Drum roll…finally we have the shortlist. Thanks to all the writers on the longlist for their patience while Louise and I re-read the stories many times. We agreed on most of the stories below straight away but there were a few where we had to debate. Our final decision is below, and the names of the authors can now be revealed too. Congratulations to all on the shortlist below and well done to everyone who made the longlist too.

All of the following writers will receive a cash prize and have their story published in paperback and ebook by Retreat West Books.

The stories have now gone to the judges to read. Paul McVeigh will be choosing the top three for the short stories and Kathy Fish for the flash fictions. Results in February. This year’s prize will open in March and we have some great new judges lined up already.

2018 RW Short Story Prize Shortlist

  • Between The Times by Richard Buxton
  • Future Shock by Lorri Nicholson
  • I Visit My Dad Every Thursday by Dave Murray
  • Like A Dog by Rhys Timson
  • Something Else by Sophie Kirkwood
  • The Lost Letter by Lucy Duggan
  • The Stutter by Alexis Wolfe
  • The Tailor’s Shears by David Butler
  • Will You Go Out Tonight by Joanna Campbell
  • Satellite Presence by A.C. Koch

2018 RW Flash Fiction Prize Shortlist

  • A Beige Spot by Manisha Khemka
  • Broken Shackles At Her Feet by Dean Gessie
  • Burger Raid by David McVey
  • Connor And His Amazing Ejector Boots by James Ellis
  • Gold Band by Niamh McCabe
  • How to Friend Your Shadow by Frances Gapper
  • Let It Snow by Gwenda Major
  • Old Woman Cooking Eggs, Diego Valesquez 1618 by Fiona Mackintosh
  • Sticking Point by Sherry Morris
  • The Problem Is by Xanthi Barker


Best of luck to all of these writers for the final judging round.


2018 RW Short Story Prize and Flash Fiction Prize Longlists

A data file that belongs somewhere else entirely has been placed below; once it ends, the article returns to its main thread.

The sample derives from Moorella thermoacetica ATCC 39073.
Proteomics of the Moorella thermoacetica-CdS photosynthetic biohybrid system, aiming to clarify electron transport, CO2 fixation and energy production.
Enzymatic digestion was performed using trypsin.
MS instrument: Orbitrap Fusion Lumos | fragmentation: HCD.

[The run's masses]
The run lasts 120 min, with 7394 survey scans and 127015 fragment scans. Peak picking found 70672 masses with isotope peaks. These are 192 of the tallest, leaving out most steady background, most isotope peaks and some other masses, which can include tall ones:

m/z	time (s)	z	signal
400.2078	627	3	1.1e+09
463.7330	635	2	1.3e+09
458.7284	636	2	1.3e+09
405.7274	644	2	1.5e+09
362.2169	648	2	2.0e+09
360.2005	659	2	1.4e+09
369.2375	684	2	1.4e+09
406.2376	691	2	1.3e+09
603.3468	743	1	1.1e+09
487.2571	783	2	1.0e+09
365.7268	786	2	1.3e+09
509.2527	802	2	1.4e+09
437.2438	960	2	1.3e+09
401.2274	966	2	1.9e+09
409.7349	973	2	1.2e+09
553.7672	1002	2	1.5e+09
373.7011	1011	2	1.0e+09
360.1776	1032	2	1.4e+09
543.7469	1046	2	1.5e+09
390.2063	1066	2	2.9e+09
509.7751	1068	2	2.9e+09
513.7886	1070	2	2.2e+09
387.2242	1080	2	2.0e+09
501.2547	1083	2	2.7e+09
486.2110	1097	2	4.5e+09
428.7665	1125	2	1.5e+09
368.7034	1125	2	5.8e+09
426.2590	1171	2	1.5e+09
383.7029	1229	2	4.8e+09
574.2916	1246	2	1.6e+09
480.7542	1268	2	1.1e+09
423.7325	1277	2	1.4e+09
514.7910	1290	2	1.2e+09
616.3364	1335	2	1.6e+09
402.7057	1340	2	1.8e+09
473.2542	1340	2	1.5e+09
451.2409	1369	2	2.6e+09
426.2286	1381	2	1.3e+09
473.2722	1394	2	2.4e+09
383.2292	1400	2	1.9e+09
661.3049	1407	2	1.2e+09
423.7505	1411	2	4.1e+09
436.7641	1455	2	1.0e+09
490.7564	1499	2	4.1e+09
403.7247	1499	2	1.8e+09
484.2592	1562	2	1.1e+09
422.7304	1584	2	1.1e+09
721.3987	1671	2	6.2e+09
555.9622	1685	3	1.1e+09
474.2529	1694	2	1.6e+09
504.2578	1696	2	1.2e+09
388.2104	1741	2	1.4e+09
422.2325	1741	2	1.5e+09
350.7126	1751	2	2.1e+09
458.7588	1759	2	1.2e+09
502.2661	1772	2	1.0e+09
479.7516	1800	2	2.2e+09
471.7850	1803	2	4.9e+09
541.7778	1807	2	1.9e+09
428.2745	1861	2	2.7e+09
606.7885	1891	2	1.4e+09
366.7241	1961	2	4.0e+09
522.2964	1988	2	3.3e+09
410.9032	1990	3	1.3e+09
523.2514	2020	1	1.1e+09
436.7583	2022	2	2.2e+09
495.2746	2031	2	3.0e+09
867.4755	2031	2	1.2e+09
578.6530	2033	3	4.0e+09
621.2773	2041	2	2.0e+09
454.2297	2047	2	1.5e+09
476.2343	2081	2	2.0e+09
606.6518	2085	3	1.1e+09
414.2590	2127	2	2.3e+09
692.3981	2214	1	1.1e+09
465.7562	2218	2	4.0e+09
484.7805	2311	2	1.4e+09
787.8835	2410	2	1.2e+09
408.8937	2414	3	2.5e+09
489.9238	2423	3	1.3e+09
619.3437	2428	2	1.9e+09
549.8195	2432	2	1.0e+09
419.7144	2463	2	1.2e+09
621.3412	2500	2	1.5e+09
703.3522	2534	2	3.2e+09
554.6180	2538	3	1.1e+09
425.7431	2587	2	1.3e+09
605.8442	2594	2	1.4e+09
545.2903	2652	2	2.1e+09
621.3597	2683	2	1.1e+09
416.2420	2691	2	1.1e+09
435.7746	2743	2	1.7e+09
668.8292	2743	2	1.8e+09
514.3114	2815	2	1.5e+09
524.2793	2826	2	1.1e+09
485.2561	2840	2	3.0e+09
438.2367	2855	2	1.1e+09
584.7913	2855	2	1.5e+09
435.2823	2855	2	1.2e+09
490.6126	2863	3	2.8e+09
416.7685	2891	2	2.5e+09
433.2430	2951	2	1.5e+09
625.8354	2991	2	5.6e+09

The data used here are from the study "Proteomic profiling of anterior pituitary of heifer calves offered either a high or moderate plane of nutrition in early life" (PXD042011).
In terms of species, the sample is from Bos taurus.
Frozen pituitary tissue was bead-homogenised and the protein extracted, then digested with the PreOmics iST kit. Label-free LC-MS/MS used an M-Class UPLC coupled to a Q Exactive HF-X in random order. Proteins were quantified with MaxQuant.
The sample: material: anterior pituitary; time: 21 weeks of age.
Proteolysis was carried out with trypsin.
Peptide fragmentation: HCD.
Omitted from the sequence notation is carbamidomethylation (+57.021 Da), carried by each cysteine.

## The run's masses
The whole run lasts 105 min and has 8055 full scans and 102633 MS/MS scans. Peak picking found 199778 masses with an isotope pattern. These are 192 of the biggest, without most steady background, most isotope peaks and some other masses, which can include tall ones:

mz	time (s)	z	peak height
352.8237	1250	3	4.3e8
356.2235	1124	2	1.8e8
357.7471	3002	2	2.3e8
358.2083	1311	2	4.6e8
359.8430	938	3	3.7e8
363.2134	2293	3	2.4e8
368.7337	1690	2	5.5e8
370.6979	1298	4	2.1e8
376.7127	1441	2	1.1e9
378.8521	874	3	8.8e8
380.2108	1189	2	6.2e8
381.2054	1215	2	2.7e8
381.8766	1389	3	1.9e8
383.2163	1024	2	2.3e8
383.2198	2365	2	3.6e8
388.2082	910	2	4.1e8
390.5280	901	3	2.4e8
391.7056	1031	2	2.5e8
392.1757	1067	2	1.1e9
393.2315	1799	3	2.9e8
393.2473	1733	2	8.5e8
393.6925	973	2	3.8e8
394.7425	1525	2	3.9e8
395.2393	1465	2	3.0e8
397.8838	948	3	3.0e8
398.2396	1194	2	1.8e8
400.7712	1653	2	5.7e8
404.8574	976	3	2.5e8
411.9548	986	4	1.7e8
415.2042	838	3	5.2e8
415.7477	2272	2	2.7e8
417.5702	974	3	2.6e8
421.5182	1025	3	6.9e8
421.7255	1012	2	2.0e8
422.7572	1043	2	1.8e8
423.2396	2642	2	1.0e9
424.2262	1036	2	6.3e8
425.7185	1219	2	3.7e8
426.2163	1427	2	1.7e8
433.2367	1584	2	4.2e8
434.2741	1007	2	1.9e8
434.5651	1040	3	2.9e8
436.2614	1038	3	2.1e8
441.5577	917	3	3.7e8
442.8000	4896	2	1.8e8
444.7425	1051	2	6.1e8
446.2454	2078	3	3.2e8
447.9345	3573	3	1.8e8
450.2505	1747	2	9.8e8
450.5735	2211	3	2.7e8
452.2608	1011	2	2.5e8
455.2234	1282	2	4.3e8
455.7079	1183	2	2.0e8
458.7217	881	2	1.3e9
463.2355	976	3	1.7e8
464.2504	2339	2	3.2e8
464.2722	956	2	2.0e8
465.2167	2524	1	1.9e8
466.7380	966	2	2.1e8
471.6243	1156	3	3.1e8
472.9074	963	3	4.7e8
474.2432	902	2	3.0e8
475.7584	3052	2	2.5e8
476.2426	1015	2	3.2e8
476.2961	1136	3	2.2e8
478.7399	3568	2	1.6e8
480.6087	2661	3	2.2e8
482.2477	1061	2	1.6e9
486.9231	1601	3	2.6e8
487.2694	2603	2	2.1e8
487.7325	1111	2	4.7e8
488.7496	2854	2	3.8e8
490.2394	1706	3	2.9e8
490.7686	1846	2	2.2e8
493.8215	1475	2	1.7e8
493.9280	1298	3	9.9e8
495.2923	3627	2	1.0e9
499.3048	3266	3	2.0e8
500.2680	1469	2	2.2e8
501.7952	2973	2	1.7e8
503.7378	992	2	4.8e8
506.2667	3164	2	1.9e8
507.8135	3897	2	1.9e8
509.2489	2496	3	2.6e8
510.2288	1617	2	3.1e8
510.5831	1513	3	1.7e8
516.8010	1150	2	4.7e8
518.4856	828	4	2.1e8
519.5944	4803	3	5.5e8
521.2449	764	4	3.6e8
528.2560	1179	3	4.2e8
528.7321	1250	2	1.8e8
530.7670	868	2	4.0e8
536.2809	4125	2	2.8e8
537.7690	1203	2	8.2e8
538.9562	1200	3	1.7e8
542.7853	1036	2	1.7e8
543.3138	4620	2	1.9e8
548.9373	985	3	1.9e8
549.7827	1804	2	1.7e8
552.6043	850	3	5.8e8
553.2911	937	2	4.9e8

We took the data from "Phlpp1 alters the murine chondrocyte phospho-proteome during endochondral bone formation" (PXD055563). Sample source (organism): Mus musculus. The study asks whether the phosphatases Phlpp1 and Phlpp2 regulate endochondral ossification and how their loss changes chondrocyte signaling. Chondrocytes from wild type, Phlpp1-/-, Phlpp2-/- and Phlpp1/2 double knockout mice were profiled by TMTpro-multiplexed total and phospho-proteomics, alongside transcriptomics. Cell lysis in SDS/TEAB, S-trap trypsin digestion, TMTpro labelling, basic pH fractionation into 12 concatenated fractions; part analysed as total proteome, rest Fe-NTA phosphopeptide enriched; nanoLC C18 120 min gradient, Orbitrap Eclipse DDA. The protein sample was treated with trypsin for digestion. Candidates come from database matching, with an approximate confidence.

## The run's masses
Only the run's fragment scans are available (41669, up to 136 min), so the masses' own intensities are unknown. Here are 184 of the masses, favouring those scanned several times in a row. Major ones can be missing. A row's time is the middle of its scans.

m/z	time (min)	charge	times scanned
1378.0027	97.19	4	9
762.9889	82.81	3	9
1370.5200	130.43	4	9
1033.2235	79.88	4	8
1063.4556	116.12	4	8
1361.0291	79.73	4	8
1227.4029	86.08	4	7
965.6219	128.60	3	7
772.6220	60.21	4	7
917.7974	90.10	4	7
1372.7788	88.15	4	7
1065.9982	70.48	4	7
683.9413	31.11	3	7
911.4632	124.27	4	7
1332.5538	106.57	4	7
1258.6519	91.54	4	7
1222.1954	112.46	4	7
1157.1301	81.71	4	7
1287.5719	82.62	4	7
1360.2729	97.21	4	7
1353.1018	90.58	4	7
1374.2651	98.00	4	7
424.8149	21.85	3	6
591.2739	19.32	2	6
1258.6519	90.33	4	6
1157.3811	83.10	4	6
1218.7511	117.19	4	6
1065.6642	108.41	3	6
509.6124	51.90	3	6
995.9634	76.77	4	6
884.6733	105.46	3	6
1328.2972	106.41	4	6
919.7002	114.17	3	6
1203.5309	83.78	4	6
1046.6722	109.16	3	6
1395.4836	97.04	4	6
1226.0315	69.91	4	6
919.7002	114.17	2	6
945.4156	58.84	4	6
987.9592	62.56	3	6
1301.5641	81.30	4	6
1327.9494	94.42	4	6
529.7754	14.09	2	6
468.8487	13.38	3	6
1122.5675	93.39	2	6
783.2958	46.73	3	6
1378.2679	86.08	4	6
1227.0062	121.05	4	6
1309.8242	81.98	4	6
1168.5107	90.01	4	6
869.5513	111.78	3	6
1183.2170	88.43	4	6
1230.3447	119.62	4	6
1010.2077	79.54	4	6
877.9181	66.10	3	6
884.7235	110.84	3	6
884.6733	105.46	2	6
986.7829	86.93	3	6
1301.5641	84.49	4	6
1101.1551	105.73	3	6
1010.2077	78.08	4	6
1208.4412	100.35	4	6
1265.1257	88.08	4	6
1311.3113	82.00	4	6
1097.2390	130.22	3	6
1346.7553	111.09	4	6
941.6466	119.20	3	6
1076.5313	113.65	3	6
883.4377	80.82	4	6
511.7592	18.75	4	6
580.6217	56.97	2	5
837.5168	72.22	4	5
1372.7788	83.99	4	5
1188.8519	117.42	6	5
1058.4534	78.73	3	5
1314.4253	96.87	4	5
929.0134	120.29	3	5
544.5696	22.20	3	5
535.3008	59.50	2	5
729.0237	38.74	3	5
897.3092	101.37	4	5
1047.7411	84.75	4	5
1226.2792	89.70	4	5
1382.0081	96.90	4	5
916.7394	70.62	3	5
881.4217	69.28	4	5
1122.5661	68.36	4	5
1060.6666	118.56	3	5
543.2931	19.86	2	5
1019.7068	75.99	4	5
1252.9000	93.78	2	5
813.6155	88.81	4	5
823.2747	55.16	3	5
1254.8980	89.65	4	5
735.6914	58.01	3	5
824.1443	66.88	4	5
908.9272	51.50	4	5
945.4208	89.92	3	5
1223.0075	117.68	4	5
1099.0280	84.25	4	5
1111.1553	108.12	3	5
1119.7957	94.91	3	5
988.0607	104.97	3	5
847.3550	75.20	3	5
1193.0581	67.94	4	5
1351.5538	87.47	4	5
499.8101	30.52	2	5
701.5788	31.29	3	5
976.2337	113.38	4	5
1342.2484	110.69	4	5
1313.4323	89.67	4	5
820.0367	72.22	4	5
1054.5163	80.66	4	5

Many thanks to everyone that sent their short stories and flash fictions for this year’s prizes. We received 200 short stories and 148 flash fictions, which is the most to date and the first time we have received enough money from the entry fees to cover the costs of running the competition! It’s great that the reputation of our annual prizes are growing and we hope to receive even more entries for the 2019 prizes.

Congratulations to all of the writers that have made the longlists below (readings are still anonymous until we’ve chosen the shortlist so please don’t reveal which story is yours if it’s listed here) and good luck for the next round.

2018 Short Story Prize Longlist

  1. A Beginner’s Guide To Stammering
  2. Between the Times
  3. Buon Appetito
  4. Change
  5. Cuckoo
  6. Divisional Board Minutes, Etc
  7. Exit Stage Right
  8. Fatal Mistakes
  9. Future Shock
  10. Hide, Barricade, Look For A Weapon, Prepare to Fight For Your Life
  11. I Visit My Dad Every Thursday
  12. Letting Go
  13. Like A Dog
  14. Minding Your Own
  15. Mojigangas
  16. Old School
  17. Satellite Presence
  18. She Lives
  19. Sleeping Beauty
  20. Snow Day
  21. Something Else
  22. Tears From Uncle Ray
  23. The Blank Page
  24. The Creature’s Grip
  25. The Gold Cheongsam
  26. The Great Escape
  27. The Lost Letter
  28. The Professional
  29. The Storm Singer
  30. The Stutter
  31. The Tailor’s Shears
  32. The Taken
  33. Will You Go Out Tonight


2018 Flash Fiction Prize Longlist

  1. Angel Hair
  2. A Beige Spot
  3. Beneath The Pond
  4. Broken Shackles At Her Feet
  5. Burger Raid
  6. Childish Things
  7. Connor And His Amazing Ejector Boots
  8. Going Undergound
  9. Gold Band
  10. How To Friend Your Shadow
  11. Ice Cream
  12. Last Bite Of The Kipper
  13. Let It Snow
  14. Mayim
  15. Momma
  16. Newling
  17. Old Woman Cooking Eggs, Diego Velasquez 1618
  18. Snakes And Snails
  19. Something In The Air
  20. Sticking Point
  21. The Boar
  22. The Last Encampment
  23. The Mountain
  24. The One Thing Hate Can Never Take Away
  25. The Pretender
  26. The Problem Is
  27. This Day, This Dawn